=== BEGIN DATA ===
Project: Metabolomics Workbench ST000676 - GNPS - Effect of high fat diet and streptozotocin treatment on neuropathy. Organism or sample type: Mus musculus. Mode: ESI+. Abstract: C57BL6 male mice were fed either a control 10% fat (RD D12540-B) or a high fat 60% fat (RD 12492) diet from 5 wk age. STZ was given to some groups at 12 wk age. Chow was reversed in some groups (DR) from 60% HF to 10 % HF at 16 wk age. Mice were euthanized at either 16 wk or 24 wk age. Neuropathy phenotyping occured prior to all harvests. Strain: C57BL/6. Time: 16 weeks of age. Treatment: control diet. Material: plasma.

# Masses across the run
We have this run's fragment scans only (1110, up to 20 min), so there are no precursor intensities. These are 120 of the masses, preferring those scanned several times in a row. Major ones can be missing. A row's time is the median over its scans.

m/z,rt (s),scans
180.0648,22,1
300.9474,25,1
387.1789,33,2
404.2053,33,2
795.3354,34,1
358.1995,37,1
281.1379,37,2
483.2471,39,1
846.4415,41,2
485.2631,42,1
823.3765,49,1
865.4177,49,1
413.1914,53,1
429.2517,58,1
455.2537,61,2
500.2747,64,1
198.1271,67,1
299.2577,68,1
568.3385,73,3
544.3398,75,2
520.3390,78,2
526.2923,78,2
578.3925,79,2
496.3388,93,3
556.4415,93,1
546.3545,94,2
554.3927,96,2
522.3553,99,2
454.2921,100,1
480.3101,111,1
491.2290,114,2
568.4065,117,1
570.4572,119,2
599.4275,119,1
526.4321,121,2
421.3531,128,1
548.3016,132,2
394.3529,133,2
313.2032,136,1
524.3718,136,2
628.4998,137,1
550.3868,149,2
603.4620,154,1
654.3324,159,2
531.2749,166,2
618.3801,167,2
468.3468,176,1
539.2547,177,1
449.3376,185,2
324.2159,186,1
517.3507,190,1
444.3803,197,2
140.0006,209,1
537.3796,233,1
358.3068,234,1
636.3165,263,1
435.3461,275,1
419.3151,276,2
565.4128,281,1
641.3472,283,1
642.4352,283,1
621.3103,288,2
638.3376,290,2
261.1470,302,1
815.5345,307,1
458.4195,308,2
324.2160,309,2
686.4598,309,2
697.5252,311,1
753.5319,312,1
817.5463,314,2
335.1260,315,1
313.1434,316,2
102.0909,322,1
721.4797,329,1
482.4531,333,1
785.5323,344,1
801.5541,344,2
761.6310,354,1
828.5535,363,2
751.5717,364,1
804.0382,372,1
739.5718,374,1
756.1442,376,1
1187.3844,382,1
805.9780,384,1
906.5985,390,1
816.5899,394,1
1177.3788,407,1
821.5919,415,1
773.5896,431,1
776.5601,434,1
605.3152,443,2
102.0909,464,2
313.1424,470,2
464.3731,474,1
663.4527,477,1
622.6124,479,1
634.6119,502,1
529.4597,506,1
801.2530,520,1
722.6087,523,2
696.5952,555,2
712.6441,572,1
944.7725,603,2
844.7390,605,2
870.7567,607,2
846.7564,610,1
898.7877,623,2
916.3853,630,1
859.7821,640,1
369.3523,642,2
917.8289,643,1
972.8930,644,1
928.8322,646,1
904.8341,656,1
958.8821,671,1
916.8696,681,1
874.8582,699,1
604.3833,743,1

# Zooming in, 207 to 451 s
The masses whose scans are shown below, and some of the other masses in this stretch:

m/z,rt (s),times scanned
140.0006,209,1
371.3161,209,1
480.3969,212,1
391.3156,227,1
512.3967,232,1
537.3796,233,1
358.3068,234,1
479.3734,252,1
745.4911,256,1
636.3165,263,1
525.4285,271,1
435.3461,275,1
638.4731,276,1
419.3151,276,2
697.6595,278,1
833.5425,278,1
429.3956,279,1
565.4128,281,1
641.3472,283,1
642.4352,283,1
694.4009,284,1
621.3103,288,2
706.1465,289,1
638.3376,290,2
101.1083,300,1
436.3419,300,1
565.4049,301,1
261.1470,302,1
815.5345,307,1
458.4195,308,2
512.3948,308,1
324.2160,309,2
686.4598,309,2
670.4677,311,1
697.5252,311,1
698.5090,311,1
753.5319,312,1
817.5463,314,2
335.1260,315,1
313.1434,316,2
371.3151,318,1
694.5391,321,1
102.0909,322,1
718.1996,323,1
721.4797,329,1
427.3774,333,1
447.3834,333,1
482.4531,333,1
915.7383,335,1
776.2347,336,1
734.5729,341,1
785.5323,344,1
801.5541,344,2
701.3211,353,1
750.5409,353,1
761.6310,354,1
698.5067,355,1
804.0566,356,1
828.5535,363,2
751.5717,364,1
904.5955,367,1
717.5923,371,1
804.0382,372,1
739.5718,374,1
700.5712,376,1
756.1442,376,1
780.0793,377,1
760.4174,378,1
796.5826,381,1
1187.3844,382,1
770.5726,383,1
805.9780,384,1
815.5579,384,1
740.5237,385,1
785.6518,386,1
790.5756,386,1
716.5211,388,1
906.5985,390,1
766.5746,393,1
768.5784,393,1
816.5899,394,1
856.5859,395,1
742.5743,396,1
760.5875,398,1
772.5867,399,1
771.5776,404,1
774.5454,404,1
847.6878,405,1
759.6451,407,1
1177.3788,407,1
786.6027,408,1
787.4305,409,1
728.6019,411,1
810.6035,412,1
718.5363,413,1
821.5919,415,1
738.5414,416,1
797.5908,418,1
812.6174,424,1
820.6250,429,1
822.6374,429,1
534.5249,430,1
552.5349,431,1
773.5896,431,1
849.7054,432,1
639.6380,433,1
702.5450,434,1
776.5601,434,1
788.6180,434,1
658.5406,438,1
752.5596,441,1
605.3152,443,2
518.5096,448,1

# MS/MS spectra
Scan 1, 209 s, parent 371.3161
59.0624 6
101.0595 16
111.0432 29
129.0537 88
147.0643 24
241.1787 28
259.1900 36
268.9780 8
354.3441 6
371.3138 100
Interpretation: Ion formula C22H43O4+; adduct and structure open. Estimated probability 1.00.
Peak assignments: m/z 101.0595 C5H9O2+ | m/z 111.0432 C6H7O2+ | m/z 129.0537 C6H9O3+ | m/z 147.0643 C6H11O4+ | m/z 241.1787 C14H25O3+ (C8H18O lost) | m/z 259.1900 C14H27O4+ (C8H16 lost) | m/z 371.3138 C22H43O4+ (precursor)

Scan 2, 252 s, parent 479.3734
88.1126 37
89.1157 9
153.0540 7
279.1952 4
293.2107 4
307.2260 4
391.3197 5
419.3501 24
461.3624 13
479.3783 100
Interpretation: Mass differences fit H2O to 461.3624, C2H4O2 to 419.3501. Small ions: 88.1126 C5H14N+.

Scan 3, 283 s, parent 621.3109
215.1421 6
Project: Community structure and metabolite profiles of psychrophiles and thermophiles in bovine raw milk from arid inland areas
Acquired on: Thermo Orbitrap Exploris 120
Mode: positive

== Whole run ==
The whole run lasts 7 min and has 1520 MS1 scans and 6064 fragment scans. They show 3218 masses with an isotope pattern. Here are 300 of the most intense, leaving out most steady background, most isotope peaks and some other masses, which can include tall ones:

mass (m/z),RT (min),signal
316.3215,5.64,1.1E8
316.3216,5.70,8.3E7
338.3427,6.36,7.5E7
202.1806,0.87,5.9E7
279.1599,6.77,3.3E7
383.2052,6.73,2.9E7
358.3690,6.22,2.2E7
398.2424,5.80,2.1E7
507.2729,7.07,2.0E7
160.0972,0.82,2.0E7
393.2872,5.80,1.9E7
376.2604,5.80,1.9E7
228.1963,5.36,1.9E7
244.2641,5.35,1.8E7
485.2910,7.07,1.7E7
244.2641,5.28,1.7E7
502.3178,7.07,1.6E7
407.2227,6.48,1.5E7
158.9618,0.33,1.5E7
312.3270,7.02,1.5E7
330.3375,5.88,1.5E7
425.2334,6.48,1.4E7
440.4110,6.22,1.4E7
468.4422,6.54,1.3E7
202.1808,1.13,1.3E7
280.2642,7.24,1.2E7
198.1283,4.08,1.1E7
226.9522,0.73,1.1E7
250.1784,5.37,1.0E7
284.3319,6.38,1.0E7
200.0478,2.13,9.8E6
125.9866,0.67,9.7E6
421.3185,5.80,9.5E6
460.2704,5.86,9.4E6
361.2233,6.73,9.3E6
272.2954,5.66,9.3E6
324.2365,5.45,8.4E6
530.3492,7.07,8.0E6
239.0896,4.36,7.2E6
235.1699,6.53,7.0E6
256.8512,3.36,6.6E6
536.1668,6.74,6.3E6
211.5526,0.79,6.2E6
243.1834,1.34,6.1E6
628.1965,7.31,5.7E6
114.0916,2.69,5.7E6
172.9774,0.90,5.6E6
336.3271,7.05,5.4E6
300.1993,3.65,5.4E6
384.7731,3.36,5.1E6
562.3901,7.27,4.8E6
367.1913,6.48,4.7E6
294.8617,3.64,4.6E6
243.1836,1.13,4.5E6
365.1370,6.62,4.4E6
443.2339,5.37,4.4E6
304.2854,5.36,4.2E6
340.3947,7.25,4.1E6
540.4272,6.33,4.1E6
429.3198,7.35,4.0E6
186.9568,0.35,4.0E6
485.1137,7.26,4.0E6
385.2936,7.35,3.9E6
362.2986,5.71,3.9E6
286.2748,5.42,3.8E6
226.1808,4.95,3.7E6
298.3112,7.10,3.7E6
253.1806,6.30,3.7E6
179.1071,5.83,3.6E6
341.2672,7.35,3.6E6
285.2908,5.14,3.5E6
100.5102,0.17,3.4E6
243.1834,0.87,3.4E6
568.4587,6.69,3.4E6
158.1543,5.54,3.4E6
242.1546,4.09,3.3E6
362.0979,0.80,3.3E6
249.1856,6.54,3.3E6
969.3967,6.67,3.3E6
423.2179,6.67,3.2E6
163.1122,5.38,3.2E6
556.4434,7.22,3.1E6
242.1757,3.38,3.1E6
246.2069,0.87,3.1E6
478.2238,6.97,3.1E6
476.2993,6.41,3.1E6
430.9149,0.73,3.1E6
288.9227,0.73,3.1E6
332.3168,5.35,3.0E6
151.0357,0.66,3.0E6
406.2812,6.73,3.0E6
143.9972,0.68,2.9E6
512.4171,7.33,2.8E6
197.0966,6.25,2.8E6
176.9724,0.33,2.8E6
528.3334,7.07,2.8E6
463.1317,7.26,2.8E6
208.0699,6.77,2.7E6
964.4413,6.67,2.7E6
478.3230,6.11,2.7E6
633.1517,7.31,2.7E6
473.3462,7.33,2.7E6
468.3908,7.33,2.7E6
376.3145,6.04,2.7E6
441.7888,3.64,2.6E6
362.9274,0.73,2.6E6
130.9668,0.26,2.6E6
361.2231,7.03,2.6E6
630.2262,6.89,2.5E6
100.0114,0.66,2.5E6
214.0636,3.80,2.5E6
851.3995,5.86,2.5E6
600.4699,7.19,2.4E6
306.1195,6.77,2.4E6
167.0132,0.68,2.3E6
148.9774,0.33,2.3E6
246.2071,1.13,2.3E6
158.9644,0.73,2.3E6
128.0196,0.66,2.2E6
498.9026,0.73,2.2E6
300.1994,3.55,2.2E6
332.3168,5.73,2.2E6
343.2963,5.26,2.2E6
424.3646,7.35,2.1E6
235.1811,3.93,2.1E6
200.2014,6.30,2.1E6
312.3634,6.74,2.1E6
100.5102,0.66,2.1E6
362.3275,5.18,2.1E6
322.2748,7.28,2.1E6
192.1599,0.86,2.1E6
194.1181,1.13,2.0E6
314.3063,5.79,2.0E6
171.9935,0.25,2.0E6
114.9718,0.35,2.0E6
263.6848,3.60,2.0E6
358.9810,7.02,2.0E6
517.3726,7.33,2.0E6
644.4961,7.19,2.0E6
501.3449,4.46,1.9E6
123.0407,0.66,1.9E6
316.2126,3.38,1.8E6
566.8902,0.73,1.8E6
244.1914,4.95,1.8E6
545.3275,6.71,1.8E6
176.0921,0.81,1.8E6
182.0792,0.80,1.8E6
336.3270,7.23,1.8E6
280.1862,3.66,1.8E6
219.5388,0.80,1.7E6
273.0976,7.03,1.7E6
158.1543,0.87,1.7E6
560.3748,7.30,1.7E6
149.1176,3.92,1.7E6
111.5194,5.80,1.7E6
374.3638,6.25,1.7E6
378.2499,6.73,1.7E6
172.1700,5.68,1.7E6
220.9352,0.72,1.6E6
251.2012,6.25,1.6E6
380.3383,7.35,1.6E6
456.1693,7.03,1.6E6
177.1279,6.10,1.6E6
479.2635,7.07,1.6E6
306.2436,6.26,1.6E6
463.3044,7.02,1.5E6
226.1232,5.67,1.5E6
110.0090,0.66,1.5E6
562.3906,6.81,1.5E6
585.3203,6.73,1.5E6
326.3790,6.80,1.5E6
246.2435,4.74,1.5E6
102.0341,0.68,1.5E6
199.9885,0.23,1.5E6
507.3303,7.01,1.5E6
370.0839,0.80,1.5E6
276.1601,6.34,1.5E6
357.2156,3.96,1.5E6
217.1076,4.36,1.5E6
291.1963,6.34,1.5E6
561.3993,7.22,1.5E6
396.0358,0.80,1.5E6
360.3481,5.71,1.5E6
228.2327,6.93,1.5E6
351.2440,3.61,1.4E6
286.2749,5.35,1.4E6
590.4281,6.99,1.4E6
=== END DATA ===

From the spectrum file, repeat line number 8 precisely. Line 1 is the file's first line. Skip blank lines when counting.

404.2053,33,2